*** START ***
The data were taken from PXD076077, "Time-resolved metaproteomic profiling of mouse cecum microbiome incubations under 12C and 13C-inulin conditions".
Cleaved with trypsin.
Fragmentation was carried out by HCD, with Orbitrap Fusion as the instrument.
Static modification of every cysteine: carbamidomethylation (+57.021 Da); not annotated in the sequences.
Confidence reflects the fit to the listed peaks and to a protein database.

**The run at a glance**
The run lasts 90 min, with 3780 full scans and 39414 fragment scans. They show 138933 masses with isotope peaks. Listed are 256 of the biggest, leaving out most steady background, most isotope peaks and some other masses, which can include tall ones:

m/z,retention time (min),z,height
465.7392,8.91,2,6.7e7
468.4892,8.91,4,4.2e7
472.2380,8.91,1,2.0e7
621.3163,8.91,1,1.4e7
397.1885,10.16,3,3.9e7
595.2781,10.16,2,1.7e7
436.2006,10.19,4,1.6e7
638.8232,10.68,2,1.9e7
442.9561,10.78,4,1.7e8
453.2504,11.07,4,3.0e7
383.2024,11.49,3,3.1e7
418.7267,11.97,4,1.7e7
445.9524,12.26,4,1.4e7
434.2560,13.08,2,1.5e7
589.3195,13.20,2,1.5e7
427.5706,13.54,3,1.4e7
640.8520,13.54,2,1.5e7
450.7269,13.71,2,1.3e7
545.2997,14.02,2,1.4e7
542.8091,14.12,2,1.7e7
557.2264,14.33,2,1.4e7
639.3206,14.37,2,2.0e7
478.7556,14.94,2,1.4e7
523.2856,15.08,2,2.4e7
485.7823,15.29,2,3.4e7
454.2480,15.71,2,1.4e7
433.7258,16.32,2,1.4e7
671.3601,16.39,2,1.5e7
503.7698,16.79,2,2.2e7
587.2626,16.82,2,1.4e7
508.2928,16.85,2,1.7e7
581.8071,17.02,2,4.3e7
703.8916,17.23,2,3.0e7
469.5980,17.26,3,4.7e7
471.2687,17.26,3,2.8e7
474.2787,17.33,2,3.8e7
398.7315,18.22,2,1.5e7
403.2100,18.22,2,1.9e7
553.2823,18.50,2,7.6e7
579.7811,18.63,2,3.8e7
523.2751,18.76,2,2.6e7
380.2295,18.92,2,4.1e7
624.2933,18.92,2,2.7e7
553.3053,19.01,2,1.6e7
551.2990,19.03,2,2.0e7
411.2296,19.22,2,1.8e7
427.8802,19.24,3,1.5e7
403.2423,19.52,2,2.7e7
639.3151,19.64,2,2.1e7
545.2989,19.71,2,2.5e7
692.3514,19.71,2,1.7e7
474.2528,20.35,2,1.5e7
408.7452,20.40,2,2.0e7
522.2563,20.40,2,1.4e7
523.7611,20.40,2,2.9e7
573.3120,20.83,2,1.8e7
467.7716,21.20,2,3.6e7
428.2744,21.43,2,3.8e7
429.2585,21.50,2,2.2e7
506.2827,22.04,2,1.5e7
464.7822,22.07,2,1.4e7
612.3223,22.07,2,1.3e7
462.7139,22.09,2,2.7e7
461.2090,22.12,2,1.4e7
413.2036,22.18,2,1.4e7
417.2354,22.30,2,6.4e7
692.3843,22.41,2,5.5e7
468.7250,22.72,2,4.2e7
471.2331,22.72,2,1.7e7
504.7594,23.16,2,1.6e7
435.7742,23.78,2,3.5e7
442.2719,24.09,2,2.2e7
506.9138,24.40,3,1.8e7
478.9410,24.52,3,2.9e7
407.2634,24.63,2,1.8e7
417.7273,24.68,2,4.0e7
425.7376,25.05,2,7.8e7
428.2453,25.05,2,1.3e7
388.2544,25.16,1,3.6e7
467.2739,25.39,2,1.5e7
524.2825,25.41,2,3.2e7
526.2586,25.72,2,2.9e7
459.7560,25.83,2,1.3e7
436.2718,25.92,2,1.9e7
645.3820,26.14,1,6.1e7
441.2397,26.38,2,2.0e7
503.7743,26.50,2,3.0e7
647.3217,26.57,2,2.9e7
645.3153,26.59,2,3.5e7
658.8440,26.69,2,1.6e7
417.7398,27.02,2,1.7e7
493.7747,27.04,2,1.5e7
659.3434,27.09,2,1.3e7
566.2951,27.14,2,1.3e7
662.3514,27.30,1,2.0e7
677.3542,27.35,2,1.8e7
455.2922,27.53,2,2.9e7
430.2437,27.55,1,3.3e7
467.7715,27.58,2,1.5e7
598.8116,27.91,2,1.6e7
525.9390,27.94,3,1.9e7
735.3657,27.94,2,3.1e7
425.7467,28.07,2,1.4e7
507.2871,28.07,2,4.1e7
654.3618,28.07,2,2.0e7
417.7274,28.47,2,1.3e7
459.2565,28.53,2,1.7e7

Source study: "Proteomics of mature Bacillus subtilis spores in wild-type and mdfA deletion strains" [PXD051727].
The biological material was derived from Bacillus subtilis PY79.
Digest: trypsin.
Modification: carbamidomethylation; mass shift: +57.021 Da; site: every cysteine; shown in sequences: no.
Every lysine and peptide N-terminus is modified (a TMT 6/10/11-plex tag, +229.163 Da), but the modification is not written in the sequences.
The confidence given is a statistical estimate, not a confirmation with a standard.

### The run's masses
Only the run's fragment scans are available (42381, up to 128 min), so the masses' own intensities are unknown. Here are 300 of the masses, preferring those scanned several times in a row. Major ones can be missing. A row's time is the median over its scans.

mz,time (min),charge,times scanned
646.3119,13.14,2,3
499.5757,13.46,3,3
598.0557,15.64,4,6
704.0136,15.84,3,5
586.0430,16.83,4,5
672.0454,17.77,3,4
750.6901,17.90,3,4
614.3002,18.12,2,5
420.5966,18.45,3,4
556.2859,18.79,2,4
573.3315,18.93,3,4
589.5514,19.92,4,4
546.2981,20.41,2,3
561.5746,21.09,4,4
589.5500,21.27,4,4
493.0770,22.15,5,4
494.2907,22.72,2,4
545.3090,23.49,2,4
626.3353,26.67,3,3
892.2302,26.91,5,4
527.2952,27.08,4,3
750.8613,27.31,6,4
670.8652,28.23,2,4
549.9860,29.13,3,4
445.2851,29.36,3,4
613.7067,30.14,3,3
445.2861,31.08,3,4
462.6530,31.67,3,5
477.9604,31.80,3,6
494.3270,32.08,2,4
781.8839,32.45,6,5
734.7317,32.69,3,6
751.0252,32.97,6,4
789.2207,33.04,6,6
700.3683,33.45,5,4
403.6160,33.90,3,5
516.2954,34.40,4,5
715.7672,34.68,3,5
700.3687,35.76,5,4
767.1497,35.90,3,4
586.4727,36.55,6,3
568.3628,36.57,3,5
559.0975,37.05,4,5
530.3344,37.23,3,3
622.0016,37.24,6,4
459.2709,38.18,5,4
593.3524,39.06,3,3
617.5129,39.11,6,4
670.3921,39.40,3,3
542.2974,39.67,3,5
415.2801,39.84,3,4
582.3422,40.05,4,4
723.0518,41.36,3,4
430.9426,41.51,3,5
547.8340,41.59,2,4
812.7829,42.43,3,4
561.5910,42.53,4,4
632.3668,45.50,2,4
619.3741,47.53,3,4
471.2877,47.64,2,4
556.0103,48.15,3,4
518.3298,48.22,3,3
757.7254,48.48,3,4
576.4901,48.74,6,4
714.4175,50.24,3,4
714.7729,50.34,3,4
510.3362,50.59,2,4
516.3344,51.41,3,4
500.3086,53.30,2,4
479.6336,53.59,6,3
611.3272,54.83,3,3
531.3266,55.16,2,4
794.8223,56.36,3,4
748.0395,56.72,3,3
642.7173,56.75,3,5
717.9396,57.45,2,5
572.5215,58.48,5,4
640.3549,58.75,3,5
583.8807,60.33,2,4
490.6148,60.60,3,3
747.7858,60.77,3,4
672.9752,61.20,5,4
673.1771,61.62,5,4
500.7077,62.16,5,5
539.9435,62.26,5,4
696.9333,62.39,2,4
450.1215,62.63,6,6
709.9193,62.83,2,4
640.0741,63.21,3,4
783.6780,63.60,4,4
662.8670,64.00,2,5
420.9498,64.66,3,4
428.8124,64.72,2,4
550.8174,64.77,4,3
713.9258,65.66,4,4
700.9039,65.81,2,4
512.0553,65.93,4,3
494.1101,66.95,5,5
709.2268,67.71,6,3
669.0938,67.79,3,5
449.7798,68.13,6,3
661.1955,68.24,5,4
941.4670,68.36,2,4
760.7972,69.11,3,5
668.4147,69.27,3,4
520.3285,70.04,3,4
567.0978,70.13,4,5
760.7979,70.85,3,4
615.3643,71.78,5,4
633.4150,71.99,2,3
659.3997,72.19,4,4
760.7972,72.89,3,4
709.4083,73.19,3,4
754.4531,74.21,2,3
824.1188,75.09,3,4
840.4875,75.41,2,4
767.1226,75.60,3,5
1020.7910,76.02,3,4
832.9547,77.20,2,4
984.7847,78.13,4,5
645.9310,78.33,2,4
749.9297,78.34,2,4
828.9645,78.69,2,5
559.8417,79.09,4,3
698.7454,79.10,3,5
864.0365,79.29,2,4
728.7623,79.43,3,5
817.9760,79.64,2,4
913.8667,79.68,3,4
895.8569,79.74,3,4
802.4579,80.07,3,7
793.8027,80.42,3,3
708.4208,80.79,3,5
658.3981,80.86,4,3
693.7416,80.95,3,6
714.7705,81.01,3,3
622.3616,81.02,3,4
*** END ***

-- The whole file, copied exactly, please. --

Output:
The data were taken from PXD076077, "Time-resolved metaproteomic profiling of mouse cecum microbiome incubations under 12C and 13C-inulin conditions".
Cleaved with trypsin.
Fragmentation was carried out by HCD, with Orbitrap Fusion as the instrument.
Static modification of every cysteine: carbamidomethylation (+57.021 Da); not annotated in the sequences.
Confidence reflects the fit to the listed peaks and to a protein database.

**The run at a glance**
The run lasts 90 min, with 3780 full scans and 39414 fragment scans. They show 138933 masses with isotope peaks. Listed are 256 of the biggest, leaving out most steady background, most isotope peaks and some other masses, which can include tall ones:

m/z,retention time (min),z,height
465.7392,8.91,2,6.7e7
468.4892,8.91,4,4.2e7
472.2380,8.91,1,2.0e7
621.3163,8.91,1,1.4e7
397.1885,10.16,3,3.9e7
595.2781,10.16,2,1.7e7
436.2006,10.19,4,1.6e7
638.8232,10.68,2,1.9e7
442.9561,10.78,4,1.7e8
453.2504,11.07,4,3.0e7
383.2024,11.49,3,3.1e7
418.7267,11.97,4,1.7e7
445.9524,12.26,4,1.4e7
434.2560,13.08,2,1.5e7
589.3195,13.20,2,1.5e7
427.5706,13.54,3,1.4e7
640.8520,13.54,2,1.5e7
450.7269,13.71,2,1.3e7
545.2997,14.02,2,1.4e7
542.8091,14.12,2,1.7e7
557.2264,14.33,2,1.4e7
639.3206,14.37,2,2.0e7
478.7556,14.94,2,1.4e7
523.2856,15.08,2,2.4e7
485.7823,15.29,2,3.4e7
454.2480,15.71,2,1.4e7
433.7258,16.32,2,1.4e7
671.3601,16.39,2,1.5e7
503.7698,16.79,2,2.2e7
587.2626,16.82,2,1.4e7
508.2928,16.85,2,1.7e7
581.8071,17.02,2,4.3e7
703.8916,17.23,2,3.0e7
469.5980,17.26,3,4.7e7
471.2687,17.26,3,2.8e7
474.2787,17.33,2,3.8e7
398.7315,18.22,2,1.5e7
403.2100,18.22,2,1.9e7
553.2823,18.50,2,7.6e7
579.7811,18.63,2,3.8e7
523.2751,18.76,2,2.6e7
380.2295,18.92,2,4.1e7
624.2933,18.92,2,2.7e7
553.3053,19.01,2,1.6e7
551.2990,19.03,2,2.0e7
411.2296,19.22,2,1.8e7
427.8802,19.24,3,1.5e7
403.2423,19.52,2,2.7e7
639.3151,19.64,2,2.1e7
545.2989,19.71,2,2.5e7
692.3514,19.71,2,1.7e7
474.2528,20.35,2,1.5e7
408.7452,20.40,2,2.0e7
522.2563,20.40,2,1.4e7
523.7611,20.40,2,2.9e7
573.3120,20.83,2,1.8e7
467.7716,21.20,2,3.6e7
428.2744,21.43,2,3.8e7
429.2585,21.50,2,2.2e7
506.2827,22.04,2,1.5e7
464.7822,22.07,2,1.4e7
612.3223,22.07,2,1.3e7
462.7139,22.09,2,2.7e7
461.2090,22.12,2,1.4e7
413.2036,22.18,2,1.4e7
417.2354,22.30,2,6.4e7
692.3843,22.41,2,5.5e7
468.7250,22.72,2,4.2e7
471.2331,22.72,2,1.7e7
504.7594,23.16,2,1.6e7
435.7742,23.78,2,3.5e7
442.2719,24.09,2,2.2e7
506.9138,24.40,3,1.8e7
478.9410,24.52,3,2.9e7
407.2634,24.63,2,1.8e7
417.7273,24.68,2,4.0e7
425.7376,25.05,2,7.8e7
428.2453,25.05,2,1.3e7
388.2544,25.16,1,3.6e7
467.2739,25.39,2,1.5e7
524.2825,25.41,2,3.2e7
526.2586,25.72,2,2.9e7
459.7560,25.83,2,1.3e7
436.2718,25.92,2,1.9e7
645.3820,26.14,1,6.1e7
441.2397,26.38,2,2.0e7
503.7743,26.50,2,3.0e7
647.3217,26.57,2,2.9e7
645.3153,26.59,2,3.5e7
658.8440,26.69,2,1.6e7
417.7398,27.02,2,1.7e7
493.7747,27.04,2,1.5e7
659.3434,27.09,2,1.3e7
566.2951,27.14,2,1.3e7
662.3514,27.30,1,2.0e7
677.3542,27.35,2,1.8e7
455.2922,27.53,2,2.9e7
430.2437,27.55,1,3.3e7
467.7715,27.58,2,1.5e7
598.8116,27.91,2,1.6e7
525.9390,27.94,3,1.9e7
735.3657,27.94,2,3.1e7
425.7467,28.07,2,1.4e7
507.2871,28.07,2,4.1e7
654.3618,28.07,2,2.0e7
417.7274,28.47,2,1.3e7
459.2565,28.53,2,1.7e7

Source study: "Proteomics of mature Bacillus subtilis spores in wild-type and mdfA deletion strains" [PXD051727].
The biological material was derived from Bacillus subtilis PY79.
Digest: trypsin.
Modification: carbamidomethylation; mass shift: +57.021 Da; site: every cysteine; shown in sequences: no.
Every lysine and peptide N-terminus is modified (a TMT 6/10/11-plex tag, +229.163 Da), but the modification is not written in the sequences.
The confidence given is a statistical estimate, not a confirmation with a standard.

### The run's masses
Only the run's fragment scans are available (42381, up to 128 min), so the masses' own intensities are unknown. Here are 300 of the masses, preferring those scanned several times in a row. Major ones can be missing. A row's time is the median over its scans.

mz,time (min),charge,times scanned
646.3119,13.14,2,3
499.5757,13.46,3,3
598.0557,15.64,4,6
704.0136,15.84,3,5
586.0430,16.83,4,5
672.0454,17.77,3,4
750.6901,17.90,3,4
614.3002,18.12,2,5
420.5966,18.45,3,4
556.2859,18.79,2,4
573.3315,18.93,3,4
589.5514,19.92,4,4
546.2981,20.41,2,3
561.5746,21.09,4,4
589.5500,21.27,4,4
493.0770,22.15,5,4
494.2907,22.72,2,4
545.3090,23.49,2,4
626.3353,26.67,3,3
892.2302,26.91,5,4
527.2952,27.08,4,3
750.8613,27.31,6,4
670.8652,28.23,2,4
549.9860,29.13,3,4
445.2851,29.36,3,4
613.7067,30.14,3,3
445.2861,31.08,3,4
462.6530,31.67,3,5
477.9604,31.80,3,6
494.3270,32.08,2,4
781.8839,32.45,6,5
734.7317,32.69,3,6
751.0252,32.97,6,4
789.2207,33.04,6,6
700.3683,33.45,5,4
403.6160,33.90,3,5
516.2954,34.40,4,5
715.7672,34.68,3,5
700.3687,35.76,5,4
767.1497,35.90,3,4
586.4727,36.55,6,3
568.3628,36.57,3,5
559.0975,37.05,4,5
530.3344,37.23,3,3
622.0016,37.24,6,4
459.2709,38.18,5,4
593.3524,39.06,3,3
617.5129,39.11,6,4
670.3921,39.40,3,3
542.2974,39.67,3,5
415.2801,39.84,3,4
582.3422,40.05,4,4
723.0518,41.36,3,4
430.9426,41.51,3,5
547.8340,41.59,2,4
812.7829,42.43,3,4
561.5910,42.53,4,4
632.3668,45.50,2,4
619.3741,47.53,3,4
471.2877,47.64,2,4
556.0103,48.15,3,4
518.3298,48.22,3,3
757.7254,48.48,3,4
576.4901,48.74,6,4
714.4175,50.24,3,4
714.7729,50.34,3,4
510.3362,50.59,2,4
516.3344,51.41,3,4
500.3086,53.30,2,4
479.6336,53.59,6,3
611.3272,54.83,3,3
531.3266,55.16,2,4
794.8223,56.36,3,4
748.0395,56.72,3,3
642.7173,56.75,3,5
717.9396,57.45,2,5
572.5215,58.48,5,4
640.3549,58.75,3,5
583.8807,60.33,2,4
490.6148,60.60,3,3
747.7858,60.77,3,4
672.9752,61.20,5,4
673.1771,61.62,5,4
500.7077,62.16,5,5
539.9435,62.26,5,4
696.9333,62.39,2,4
450.1215,62.63,6,6
709.9193,62.83,2,4
640.0741,63.21,3,4
783.6780,63.60,4,4
662.8670,64.00,2,5
420.9498,64.66,3,4
428.8124,64.72,2,4
550.8174,64.77,4,3
713.9258,65.66,4,4
700.9039,65.81,2,4
512.0553,65.93,4,3
494.1101,66.95,5,5
709.2268,67.71,6,3
669.0938,67.79,3,5
449.7798,68.13,6,3
661.1955,68.24,5,4
941.4670,68.36,2,4
760.7972,69.11,3,5
668.4147,69.27,3,4
520.3285,70.04,3,4
567.0978,70.13,4,5
760.7979,70.85,3,4
615.3643,71.78,5,4
633.4150,71.99,2,3
659.3997,72.19,4,4
760.7972,72.89,3,4
709.4083,73.19,3,4
754.4531,74.21,2,3
824.1188,75.09,3,4
840.4875,75.41,2,4
767.1226,75.60,3,5
1020.7910,76.02,3,4
832.9547,77.20,2,4
984.7847,78.13,4,5
645.9310,78.33,2,4
749.9297,78.34,2,4
828.9645,78.69,2,5
559.8417,79.09,4,3
698.7454,79.10,3,5
864.0365,79.29,2,4
728.7623,79.43,3,5
817.9760,79.64,2,4
913.8667,79.68,3,4
895.8569,79.74,3,4
802.4579,80.07,3,7
793.8027,80.42,3,3
708.4208,80.79,3,5
658.3981,80.86,4,3
693.7416,80.95,3,6
714.7705,81.01,3,3
622.3616,81.02,3,4